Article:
Helen Dick grew up in Pocatello, Idaho, the youngest of three children in a railroad family where her father was an engineer with the Union Pacific. As was the custom in those days, the family would often go to the local airport on a weekend to watch the airplanes fly. Helen dreamed of the freedom of flight and flying like a bird.
But education came first. Helen attended Idaho State College for two years and then went to the University of California – Berkeley where she received a B.S. in Foreign Trade. After graduation, she returned to Idaho.
It was 1940 and World War II was approaching.
The government started the Civilian Pilot Training program in order to introduce pilots to aviation and possible later military service. Ten percent of the spaces were allotted for women and Helen joined. She took ground school courses and flew a Piper J-3 Cub. She was hooked. She received her private certificate for airplanes in 1940.
She had accumulated about 75 hours of flying time when she was accepted by the WASP (Women Airforce Service Pilots) for the class of 43-W-8.
As the war was drawing to a close, she joined the SPARs, the women's branch of the U.S. Coast Guard.
She was assigned to San Francisco where she served in the separation center helping to transition members of the military to civilian life.
After the SPAR service, she moved briefly to Los Angeles and then to San Diego, her home for the rest of her life. She worked briefly for Convair and then took a position with the U.S. Customs and later the Coast Guard where she could utilize her educational background.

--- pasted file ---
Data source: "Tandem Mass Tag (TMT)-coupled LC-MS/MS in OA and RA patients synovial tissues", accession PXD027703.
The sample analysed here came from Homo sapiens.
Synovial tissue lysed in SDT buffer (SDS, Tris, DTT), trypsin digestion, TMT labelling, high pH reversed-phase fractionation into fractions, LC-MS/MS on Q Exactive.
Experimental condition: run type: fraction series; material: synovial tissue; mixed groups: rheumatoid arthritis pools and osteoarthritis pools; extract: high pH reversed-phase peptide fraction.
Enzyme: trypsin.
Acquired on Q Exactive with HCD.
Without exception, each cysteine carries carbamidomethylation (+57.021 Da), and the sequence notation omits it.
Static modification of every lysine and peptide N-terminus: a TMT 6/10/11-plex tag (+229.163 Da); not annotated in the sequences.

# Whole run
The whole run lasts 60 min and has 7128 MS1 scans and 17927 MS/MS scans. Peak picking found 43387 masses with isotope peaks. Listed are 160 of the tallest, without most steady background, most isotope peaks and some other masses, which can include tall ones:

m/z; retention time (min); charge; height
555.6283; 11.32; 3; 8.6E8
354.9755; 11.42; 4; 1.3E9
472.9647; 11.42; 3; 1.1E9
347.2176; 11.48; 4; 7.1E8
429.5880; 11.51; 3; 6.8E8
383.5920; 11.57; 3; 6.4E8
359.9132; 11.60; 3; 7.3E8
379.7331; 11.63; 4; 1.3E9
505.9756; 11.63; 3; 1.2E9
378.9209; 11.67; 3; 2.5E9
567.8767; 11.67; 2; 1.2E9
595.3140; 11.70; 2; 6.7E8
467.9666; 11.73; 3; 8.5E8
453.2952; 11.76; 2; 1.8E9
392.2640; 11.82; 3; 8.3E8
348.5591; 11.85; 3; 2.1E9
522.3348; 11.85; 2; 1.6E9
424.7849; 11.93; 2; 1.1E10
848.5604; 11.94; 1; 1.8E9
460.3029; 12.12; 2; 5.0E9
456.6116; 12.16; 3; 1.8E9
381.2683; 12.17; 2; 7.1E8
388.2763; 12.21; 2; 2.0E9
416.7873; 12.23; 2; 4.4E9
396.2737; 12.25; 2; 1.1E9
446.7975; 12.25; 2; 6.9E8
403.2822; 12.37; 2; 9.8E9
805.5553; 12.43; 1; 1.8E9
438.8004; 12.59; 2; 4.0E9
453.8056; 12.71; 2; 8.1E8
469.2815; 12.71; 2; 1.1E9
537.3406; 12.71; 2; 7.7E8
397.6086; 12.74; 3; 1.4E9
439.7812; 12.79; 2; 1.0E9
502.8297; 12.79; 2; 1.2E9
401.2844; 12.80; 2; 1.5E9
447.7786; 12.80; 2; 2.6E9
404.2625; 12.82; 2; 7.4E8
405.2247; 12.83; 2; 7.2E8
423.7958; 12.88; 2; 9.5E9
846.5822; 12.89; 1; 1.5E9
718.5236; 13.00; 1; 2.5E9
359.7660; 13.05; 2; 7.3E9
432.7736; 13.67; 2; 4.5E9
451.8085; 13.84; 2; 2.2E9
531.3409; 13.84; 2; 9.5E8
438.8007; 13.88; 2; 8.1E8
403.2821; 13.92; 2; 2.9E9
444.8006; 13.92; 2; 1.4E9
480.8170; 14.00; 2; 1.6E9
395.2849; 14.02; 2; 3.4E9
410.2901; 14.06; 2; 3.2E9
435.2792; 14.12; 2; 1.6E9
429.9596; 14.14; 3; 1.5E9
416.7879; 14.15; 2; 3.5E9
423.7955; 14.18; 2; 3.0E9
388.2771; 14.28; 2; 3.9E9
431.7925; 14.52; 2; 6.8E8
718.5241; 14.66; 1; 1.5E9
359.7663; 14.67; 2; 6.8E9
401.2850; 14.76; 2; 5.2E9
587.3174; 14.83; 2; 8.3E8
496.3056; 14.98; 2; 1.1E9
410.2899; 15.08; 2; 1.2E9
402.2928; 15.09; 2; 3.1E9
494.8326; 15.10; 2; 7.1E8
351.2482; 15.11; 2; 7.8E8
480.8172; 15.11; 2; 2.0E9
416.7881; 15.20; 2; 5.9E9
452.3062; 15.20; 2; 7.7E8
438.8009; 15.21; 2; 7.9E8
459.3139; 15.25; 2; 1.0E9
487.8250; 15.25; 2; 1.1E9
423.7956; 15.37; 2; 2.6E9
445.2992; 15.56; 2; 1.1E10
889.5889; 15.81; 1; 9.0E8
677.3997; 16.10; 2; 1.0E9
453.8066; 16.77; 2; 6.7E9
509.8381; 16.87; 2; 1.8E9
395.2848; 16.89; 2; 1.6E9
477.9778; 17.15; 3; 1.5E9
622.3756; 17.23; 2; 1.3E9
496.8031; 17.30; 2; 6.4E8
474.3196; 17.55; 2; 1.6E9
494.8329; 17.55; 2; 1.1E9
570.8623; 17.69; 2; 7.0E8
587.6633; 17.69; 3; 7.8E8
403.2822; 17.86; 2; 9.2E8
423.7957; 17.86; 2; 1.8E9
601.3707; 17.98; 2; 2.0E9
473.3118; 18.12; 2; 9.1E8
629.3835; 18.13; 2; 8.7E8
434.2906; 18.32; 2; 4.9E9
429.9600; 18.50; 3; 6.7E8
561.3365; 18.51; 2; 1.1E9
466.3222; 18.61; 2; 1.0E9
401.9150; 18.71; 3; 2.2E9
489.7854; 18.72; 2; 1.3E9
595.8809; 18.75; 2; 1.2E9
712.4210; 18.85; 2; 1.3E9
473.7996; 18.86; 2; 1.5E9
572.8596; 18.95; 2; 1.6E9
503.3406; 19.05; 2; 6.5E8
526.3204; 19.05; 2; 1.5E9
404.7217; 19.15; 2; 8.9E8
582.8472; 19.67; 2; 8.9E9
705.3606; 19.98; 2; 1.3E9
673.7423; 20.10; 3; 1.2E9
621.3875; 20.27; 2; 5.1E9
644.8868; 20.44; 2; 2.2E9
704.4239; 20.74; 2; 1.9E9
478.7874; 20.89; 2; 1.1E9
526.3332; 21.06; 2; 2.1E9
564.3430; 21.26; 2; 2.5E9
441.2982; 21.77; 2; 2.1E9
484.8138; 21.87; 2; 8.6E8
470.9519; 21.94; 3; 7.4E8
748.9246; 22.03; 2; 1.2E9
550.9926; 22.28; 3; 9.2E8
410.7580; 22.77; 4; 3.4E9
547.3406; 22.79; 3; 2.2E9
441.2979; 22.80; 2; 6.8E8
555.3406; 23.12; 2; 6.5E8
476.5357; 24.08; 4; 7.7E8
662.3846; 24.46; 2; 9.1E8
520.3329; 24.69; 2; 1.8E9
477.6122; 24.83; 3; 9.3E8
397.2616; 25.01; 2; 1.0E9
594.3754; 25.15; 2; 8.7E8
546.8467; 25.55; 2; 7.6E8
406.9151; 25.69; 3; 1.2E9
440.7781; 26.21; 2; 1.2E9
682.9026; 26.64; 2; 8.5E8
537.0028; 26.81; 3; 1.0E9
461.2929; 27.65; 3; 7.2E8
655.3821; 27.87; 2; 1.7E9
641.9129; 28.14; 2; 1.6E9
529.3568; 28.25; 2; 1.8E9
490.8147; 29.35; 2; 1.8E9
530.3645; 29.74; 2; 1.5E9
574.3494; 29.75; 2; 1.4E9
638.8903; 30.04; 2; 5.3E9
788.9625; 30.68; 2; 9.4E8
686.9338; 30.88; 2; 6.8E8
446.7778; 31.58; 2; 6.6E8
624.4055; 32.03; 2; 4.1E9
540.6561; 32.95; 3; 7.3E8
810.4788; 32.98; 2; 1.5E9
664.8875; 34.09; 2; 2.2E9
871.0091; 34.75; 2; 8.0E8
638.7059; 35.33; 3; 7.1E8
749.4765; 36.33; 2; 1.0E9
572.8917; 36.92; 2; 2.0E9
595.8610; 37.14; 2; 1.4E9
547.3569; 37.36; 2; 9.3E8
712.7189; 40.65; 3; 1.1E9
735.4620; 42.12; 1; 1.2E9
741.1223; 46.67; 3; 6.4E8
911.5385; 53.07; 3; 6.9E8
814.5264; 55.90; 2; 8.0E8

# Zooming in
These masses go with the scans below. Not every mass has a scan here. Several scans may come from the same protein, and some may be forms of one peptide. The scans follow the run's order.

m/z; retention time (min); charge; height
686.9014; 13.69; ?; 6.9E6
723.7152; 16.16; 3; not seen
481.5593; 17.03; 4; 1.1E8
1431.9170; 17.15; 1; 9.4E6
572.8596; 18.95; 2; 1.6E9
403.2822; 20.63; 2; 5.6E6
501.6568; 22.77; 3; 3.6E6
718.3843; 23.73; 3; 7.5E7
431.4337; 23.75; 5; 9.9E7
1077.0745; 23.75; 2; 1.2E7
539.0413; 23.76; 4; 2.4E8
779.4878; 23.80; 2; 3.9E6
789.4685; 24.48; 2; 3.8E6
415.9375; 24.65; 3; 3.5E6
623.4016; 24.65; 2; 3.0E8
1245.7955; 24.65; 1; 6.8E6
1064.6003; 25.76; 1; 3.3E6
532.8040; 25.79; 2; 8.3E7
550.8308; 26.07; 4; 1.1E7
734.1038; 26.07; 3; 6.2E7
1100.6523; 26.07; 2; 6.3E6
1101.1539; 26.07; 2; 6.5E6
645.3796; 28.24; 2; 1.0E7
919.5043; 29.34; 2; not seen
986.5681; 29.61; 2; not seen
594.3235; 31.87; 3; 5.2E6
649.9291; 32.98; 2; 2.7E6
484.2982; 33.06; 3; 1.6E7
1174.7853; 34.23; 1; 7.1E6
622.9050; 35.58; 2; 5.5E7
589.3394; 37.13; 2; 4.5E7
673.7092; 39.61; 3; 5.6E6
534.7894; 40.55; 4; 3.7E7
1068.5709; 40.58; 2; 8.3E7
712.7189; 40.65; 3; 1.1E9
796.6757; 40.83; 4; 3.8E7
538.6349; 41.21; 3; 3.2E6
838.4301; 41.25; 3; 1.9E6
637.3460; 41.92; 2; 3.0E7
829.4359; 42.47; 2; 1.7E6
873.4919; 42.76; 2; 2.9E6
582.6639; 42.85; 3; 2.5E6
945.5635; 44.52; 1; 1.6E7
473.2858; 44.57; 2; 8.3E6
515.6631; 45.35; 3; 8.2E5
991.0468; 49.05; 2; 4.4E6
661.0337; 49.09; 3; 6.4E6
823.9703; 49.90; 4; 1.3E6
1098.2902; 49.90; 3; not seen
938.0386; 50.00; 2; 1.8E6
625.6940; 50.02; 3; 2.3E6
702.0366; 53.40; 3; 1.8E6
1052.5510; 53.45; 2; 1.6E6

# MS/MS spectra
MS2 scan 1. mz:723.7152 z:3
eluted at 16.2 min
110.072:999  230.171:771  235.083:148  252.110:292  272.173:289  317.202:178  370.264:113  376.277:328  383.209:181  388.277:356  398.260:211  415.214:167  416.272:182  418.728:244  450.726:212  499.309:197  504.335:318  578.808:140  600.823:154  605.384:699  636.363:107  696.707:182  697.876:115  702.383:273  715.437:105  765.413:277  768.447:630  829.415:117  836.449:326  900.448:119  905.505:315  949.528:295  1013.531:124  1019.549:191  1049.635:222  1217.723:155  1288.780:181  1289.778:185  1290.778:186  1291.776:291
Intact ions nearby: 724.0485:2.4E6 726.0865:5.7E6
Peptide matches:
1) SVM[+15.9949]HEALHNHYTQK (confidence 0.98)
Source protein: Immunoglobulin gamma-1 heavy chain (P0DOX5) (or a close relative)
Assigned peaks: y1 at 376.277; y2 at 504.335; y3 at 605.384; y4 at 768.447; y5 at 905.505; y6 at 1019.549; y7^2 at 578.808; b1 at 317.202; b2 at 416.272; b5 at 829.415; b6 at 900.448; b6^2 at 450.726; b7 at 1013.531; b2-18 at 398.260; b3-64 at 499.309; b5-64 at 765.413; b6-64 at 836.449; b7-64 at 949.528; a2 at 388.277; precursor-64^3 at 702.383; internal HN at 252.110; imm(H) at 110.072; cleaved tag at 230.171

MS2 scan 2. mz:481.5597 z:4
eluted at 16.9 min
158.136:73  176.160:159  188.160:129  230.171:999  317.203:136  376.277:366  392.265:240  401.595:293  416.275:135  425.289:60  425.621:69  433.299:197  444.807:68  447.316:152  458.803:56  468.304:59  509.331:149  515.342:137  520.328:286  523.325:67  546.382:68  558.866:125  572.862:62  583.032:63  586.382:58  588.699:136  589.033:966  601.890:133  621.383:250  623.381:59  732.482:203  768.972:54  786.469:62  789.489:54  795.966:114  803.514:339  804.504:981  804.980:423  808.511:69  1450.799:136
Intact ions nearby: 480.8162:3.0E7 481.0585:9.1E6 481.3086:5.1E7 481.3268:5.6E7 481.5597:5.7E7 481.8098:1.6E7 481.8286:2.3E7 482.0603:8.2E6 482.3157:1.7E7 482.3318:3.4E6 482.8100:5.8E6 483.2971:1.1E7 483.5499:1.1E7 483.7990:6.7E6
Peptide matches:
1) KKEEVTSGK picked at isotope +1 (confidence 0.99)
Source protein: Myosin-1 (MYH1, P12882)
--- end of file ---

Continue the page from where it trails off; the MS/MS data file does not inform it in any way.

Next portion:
Her heart remained in the air but her flying was limited to rental airplanes.
Then she met fellow WASP Dorothea Shultz who persuaded her she could get free flying time by joining the Associated Glider Clubs of Southern California and becoming a tow pilot. Helen was convinced – the chance for free or at least inexpensive flying was a benefit she could not resist.
Soon she was very active in the club not just as a tow pilot but also as the club secretary. Then the members began telling her she had to fly gliders. Being a typical power pilot at the time, Helen resisted. Eventually she gave in to the pressure and her life was forever changed as she discovered the joy of soaring.
She went on to earn all her badges through the Diamond but her main love was soaring for records – an activity in which she had great success. Most of her flights were north from the desert of Southern California along the mountains of the Owens Valley and often times towards the northeast from the north end of the Owens Valley into the Great Basin. She and her soaring partner pioneered the northern part of this route that has only been soared extensively by other pilots in recent years.
When Helen was soaring weekends, the radio chatter indicated other sailplane pilots were wondering where she was and trying to follow her. They knew her successes and would try to learn from her crosscountry soaring strategies.
Helen's greatest joy was soaring along the Sierra, across the Owens Valley and on to the Inyo and White Mountains on the eastern side of the valley. She lived the dream of her youth – the freedom of flight and the joy of flying like a bird.
Helen passed away peacefully December 15, 2012 after a long illness. She lived a long and good life full of accomplishments and characterized by service beyond herself. She will be missed by her many friends.